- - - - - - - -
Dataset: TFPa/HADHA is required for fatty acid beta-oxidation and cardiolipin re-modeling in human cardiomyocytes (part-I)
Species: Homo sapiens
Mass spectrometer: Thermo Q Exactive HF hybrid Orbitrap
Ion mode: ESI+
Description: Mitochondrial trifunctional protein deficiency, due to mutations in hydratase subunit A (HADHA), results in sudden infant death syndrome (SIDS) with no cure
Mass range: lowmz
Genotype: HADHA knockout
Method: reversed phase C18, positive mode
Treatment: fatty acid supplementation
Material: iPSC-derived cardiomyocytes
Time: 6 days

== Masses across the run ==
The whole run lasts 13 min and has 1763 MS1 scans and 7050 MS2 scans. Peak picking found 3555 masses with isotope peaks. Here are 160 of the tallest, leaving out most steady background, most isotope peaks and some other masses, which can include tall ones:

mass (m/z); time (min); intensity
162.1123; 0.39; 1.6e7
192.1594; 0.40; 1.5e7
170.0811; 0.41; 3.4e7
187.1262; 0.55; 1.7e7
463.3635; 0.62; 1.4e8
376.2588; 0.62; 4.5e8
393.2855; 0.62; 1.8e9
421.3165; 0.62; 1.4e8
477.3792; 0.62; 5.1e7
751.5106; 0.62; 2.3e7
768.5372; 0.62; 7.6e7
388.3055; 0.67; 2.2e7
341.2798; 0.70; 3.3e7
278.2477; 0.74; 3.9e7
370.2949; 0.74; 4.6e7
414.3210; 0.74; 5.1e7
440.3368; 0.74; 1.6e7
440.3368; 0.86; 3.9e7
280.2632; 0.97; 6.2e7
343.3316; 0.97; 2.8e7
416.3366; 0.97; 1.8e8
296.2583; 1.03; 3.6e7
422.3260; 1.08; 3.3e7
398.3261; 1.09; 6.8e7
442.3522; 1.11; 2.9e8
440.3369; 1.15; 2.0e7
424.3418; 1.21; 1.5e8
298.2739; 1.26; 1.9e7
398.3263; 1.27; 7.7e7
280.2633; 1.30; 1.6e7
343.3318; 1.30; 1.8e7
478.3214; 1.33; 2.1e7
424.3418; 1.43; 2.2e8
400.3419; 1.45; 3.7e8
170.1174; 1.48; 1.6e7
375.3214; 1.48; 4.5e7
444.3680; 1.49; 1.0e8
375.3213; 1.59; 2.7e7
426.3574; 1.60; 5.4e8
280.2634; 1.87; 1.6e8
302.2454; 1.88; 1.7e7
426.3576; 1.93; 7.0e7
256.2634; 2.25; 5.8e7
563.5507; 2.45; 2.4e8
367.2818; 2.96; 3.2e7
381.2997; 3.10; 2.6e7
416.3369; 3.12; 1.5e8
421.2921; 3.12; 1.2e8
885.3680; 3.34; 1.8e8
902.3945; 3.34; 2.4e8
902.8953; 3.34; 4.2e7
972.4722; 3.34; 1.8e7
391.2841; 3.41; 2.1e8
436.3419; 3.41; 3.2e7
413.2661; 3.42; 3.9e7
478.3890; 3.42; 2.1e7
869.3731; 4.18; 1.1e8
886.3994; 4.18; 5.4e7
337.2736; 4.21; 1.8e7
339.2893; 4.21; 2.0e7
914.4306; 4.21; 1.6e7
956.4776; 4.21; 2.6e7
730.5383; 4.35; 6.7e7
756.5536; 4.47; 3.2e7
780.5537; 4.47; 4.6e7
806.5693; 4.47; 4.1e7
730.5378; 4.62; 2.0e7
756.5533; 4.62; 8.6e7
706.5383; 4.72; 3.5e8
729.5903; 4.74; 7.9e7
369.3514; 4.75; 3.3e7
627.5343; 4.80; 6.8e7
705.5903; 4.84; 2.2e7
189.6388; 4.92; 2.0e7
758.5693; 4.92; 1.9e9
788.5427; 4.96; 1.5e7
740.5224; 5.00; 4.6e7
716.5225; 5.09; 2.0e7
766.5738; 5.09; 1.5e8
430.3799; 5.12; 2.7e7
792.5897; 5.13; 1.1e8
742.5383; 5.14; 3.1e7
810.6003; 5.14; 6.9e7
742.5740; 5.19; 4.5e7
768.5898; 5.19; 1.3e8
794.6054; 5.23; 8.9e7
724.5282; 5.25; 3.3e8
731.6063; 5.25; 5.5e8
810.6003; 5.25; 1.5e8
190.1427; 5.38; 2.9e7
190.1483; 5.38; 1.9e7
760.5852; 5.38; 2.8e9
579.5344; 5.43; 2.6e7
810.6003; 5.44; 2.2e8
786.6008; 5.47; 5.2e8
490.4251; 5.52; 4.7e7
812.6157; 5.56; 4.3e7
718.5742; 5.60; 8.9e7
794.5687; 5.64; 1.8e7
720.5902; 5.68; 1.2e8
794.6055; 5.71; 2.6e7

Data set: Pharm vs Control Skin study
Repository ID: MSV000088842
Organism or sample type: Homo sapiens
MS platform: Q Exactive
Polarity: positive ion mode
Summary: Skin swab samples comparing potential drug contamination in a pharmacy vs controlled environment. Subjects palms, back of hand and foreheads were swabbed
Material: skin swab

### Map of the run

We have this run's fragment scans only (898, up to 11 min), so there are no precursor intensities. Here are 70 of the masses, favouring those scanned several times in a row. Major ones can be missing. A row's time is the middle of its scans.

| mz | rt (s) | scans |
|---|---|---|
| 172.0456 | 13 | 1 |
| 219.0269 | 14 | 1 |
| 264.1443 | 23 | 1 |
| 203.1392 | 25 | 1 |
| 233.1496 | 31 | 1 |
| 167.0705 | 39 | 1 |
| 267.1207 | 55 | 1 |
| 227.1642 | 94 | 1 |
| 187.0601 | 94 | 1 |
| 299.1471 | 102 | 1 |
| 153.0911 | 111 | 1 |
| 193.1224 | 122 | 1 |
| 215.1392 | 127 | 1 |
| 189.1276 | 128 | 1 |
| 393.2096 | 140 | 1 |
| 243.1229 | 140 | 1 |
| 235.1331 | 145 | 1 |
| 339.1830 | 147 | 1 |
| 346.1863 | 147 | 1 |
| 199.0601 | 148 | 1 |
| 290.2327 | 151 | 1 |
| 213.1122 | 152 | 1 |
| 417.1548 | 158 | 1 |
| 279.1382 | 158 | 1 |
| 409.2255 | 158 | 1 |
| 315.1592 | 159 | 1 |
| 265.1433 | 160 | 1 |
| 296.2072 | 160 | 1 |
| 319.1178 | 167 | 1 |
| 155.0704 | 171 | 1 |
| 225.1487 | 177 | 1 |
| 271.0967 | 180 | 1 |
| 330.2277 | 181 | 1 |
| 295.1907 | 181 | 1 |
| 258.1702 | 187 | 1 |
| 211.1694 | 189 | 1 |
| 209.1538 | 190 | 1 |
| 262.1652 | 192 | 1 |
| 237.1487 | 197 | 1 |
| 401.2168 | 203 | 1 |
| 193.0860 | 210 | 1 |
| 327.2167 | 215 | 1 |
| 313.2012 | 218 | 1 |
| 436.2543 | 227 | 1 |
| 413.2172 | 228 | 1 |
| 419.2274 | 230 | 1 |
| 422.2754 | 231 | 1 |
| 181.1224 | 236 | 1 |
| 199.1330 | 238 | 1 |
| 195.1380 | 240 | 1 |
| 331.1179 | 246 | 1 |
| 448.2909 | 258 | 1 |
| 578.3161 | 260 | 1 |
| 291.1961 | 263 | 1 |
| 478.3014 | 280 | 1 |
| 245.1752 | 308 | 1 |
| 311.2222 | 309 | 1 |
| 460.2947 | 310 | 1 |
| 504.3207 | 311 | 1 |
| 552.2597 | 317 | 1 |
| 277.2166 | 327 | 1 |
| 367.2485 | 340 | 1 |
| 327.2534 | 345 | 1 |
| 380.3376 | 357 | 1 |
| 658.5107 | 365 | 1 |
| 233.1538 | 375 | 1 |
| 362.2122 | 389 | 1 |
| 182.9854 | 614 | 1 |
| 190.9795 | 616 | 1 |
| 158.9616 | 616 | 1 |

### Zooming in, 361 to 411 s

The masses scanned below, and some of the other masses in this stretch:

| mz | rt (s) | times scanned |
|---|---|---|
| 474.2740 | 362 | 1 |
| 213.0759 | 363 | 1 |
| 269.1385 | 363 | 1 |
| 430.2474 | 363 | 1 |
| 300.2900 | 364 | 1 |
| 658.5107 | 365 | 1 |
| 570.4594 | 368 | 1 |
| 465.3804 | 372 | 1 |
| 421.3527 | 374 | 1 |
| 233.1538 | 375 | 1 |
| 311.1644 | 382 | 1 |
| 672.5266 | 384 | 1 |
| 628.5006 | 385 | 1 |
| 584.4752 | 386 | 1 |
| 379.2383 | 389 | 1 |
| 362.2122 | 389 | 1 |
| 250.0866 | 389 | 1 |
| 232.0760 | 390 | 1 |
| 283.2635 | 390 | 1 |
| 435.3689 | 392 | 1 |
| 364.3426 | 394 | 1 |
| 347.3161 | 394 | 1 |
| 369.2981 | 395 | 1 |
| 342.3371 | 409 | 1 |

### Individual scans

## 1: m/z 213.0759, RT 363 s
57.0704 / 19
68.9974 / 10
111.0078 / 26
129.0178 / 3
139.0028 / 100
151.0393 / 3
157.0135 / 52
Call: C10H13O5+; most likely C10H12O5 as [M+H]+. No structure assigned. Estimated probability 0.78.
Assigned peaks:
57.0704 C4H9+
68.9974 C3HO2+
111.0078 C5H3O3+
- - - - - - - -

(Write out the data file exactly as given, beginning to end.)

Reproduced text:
Dataset: TFPa/HADHA is required for fatty acid beta-oxidation and cardiolipin re-modeling in human cardiomyocytes (part-I)
Species: Homo sapiens
Mass spectrometer: Thermo Q Exactive HF hybrid Orbitrap
Ion mode: ESI+
Description: Mitochondrial trifunctional protein deficiency, due to mutations in hydratase subunit A (HADHA), results in sudden infant death syndrome (SIDS) with no cure
Mass range: lowmz
Genotype: HADHA knockout
Method: reversed phase C18, positive mode
Treatment: fatty acid supplementation
Material: iPSC-derived cardiomyocytes
Time: 6 days

== Masses across the run ==
The whole run lasts 13 min and has 1763 MS1 scans and 7050 MS2 scans. Peak picking found 3555 masses with isotope peaks. Here are 160 of the tallest, leaving out most steady background, most isotope peaks and some other masses, which can include tall ones:

mass (m/z); time (min); intensity
162.1123; 0.39; 1.6e7
192.1594; 0.40; 1.5e7
170.0811; 0.41; 3.4e7
187.1262; 0.55; 1.7e7
463.3635; 0.62; 1.4e8
376.2588; 0.62; 4.5e8
393.2855; 0.62; 1.8e9
421.3165; 0.62; 1.4e8
477.3792; 0.62; 5.1e7
751.5106; 0.62; 2.3e7
768.5372; 0.62; 7.6e7
388.3055; 0.67; 2.2e7
341.2798; 0.70; 3.3e7
278.2477; 0.74; 3.9e7
370.2949; 0.74; 4.6e7
414.3210; 0.74; 5.1e7
440.3368; 0.74; 1.6e7
440.3368; 0.86; 3.9e7
280.2632; 0.97; 6.2e7
343.3316; 0.97; 2.8e7
416.3366; 0.97; 1.8e8
296.2583; 1.03; 3.6e7
422.3260; 1.08; 3.3e7
398.3261; 1.09; 6.8e7
442.3522; 1.11; 2.9e8
440.3369; 1.15; 2.0e7
424.3418; 1.21; 1.5e8
298.2739; 1.26; 1.9e7
398.3263; 1.27; 7.7e7
280.2633; 1.30; 1.6e7
343.3318; 1.30; 1.8e7
478.3214; 1.33; 2.1e7
424.3418; 1.43; 2.2e8
400.3419; 1.45; 3.7e8
170.1174; 1.48; 1.6e7
375.3214; 1.48; 4.5e7
444.3680; 1.49; 1.0e8
375.3213; 1.59; 2.7e7
426.3574; 1.60; 5.4e8
280.2634; 1.87; 1.6e8
302.2454; 1.88; 1.7e7
426.3576; 1.93; 7.0e7
256.2634; 2.25; 5.8e7
563.5507; 2.45; 2.4e8
367.2818; 2.96; 3.2e7
381.2997; 3.10; 2.6e7
416.3369; 3.12; 1.5e8
421.2921; 3.12; 1.2e8
885.3680; 3.34; 1.8e8
902.3945; 3.34; 2.4e8
902.8953; 3.34; 4.2e7
972.4722; 3.34; 1.8e7
391.2841; 3.41; 2.1e8
436.3419; 3.41; 3.2e7
413.2661; 3.42; 3.9e7
478.3890; 3.42; 2.1e7
869.3731; 4.18; 1.1e8
886.3994; 4.18; 5.4e7
337.2736; 4.21; 1.8e7
339.2893; 4.21; 2.0e7
914.4306; 4.21; 1.6e7
956.4776; 4.21; 2.6e7
730.5383; 4.35; 6.7e7
756.5536; 4.47; 3.2e7
780.5537; 4.47; 4.6e7
806.5693; 4.47; 4.1e7
730.5378; 4.62; 2.0e7
756.5533; 4.62; 8.6e7
706.5383; 4.72; 3.5e8
729.5903; 4.74; 7.9e7
369.3514; 4.75; 3.3e7
627.5343; 4.80; 6.8e7
705.5903; 4.84; 2.2e7
189.6388; 4.92; 2.0e7
758.5693; 4.92; 1.9e9
788.5427; 4.96; 1.5e7
740.5224; 5.00; 4.6e7
716.5225; 5.09; 2.0e7
766.5738; 5.09; 1.5e8
430.3799; 5.12; 2.7e7
792.5897; 5.13; 1.1e8
742.5383; 5.14; 3.1e7
810.6003; 5.14; 6.9e7
742.5740; 5.19; 4.5e7
768.5898; 5.19; 1.3e8
794.6054; 5.23; 8.9e7
724.5282; 5.25; 3.3e8
731.6063; 5.25; 5.5e8
810.6003; 5.25; 1.5e8
190.1427; 5.38; 2.9e7
190.1483; 5.38; 1.9e7
760.5852; 5.38; 2.8e9
579.5344; 5.43; 2.6e7
810.6003; 5.44; 2.2e8
786.6008; 5.47; 5.2e8
490.4251; 5.52; 4.7e7
812.6157; 5.56; 4.3e7
718.5742; 5.60; 8.9e7
794.5687; 5.64; 1.8e7
720.5902; 5.68; 1.2e8
794.6055; 5.71; 2.6e7

Data set: Pharm vs Control Skin study
Repository ID: MSV000088842
Organism or sample type: Homo sapiens
MS platform: Q Exactive
Polarity: positive ion mode
Summary: Skin swab samples comparing potential drug contamination in a pharmacy vs controlled environment. Subjects palms, back of hand and foreheads were swabbed
Material: skin swab

### Map of the run

We have this run's fragment scans only (898, up to 11 min), so there are no precursor intensities. Here are 70 of the masses, favouring those scanned several times in a row. Major ones can be missing. A row's time is the middle of its scans.

| mz | rt (s) | scans |
|---|---|---|
| 172.0456 | 13 | 1 |
| 219.0269 | 14 | 1 |
| 264.1443 | 23 | 1 |
| 203.1392 | 25 | 1 |
| 233.1496 | 31 | 1 |
| 167.0705 | 39 | 1 |
| 267.1207 | 55 | 1 |
| 227.1642 | 94 | 1 |
| 187.0601 | 94 | 1 |
| 299.1471 | 102 | 1 |
| 153.0911 | 111 | 1 |
| 193.1224 | 122 | 1 |
| 215.1392 | 127 | 1 |
| 189.1276 | 128 | 1 |
| 393.2096 | 140 | 1 |
| 243.1229 | 140 | 1 |
| 235.1331 | 145 | 1 |
| 339.1830 | 147 | 1 |
| 346.1863 | 147 | 1 |
| 199.0601 | 148 | 1 |
| 290.2327 | 151 | 1 |
| 213.1122 | 152 | 1 |
| 417.1548 | 158 | 1 |
| 279.1382 | 158 | 1 |
| 409.2255 | 158 | 1 |
| 315.1592 | 159 | 1 |
| 265.1433 | 160 | 1 |
| 296.2072 | 160 | 1 |
| 319.1178 | 167 | 1 |
| 155.0704 | 171 | 1 |
| 225.1487 | 177 | 1 |
| 271.0967 | 180 | 1 |
| 330.2277 | 181 | 1 |
| 295.1907 | 181 | 1 |
| 258.1702 | 187 | 1 |
| 211.1694 | 189 | 1 |
| 209.1538 | 190 | 1 |
| 262.1652 | 192 | 1 |
| 237.1487 | 197 | 1 |
| 401.2168 | 203 | 1 |
| 193.0860 | 210 | 1 |
| 327.2167 | 215 | 1 |
| 313.2012 | 218 | 1 |
| 436.2543 | 227 | 1 |
| 413.2172 | 228 | 1 |
| 419.2274 | 230 | 1 |
| 422.2754 | 231 | 1 |
| 181.1224 | 236 | 1 |
| 199.1330 | 238 | 1 |
| 195.1380 | 240 | 1 |
| 331.1179 | 246 | 1 |
| 448.2909 | 258 | 1 |
| 578.3161 | 260 | 1 |
| 291.1961 | 263 | 1 |
| 478.3014 | 280 | 1 |
| 245.1752 | 308 | 1 |
| 311.2222 | 309 | 1 |
| 460.2947 | 310 | 1 |
| 504.3207 | 311 | 1 |
| 552.2597 | 317 | 1 |
| 277.2166 | 327 | 1 |
| 367.2485 | 340 | 1 |
| 327.2534 | 345 | 1 |
| 380.3376 | 357 | 1 |
| 658.5107 | 365 | 1 |
| 233.1538 | 375 | 1 |
| 362.2122 | 389 | 1 |
| 182.9854 | 614 | 1 |
| 190.9795 | 616 | 1 |
| 158.9616 | 616 | 1 |

### Zooming in, 361 to 411 s

The masses scanned below, and some of the other masses in this stretch:

| mz | rt (s) | times scanned |
|---|---|---|
| 474.2740 | 362 | 1 |
| 213.0759 | 363 | 1 |
| 269.1385 | 363 | 1 |
| 430.2474 | 363 | 1 |
| 300.2900 | 364 | 1 |
| 658.5107 | 365 | 1 |
| 570.4594 | 368 | 1 |
| 465.3804 | 372 | 1 |
| 421.3527 | 374 | 1 |
| 233.1538 | 375 | 1 |
| 311.1644 | 382 | 1 |
| 672.5266 | 384 | 1 |
| 628.5006 | 385 | 1 |
| 584.4752 | 386 | 1 |
| 379.2383 | 389 | 1 |
| 362.2122 | 389 | 1 |
| 250.0866 | 389 | 1 |
| 232.0760 | 390 | 1 |
| 283.2635 | 390 | 1 |
| 435.3689 | 392 | 1 |
| 364.3426 | 394 | 1 |
| 347.3161 | 394 | 1 |
| 369.2981 | 395 | 1 |
| 342.3371 | 409 | 1 |

### Individual scans

## 1: m/z 213.0759, RT 363 s
57.0704 / 19
68.9974 / 10
111.0078 / 26
129.0178 / 3
139.0028 / 100
151.0393 / 3
157.0135 / 52
Call: C10H13O5+; most likely C10H12O5 as [M+H]+. No structure assigned. Estimated probability 0.78.
Assigned peaks:
57.0704 C4H9+
68.9974 C3HO2+
111.0078 C5H3O3+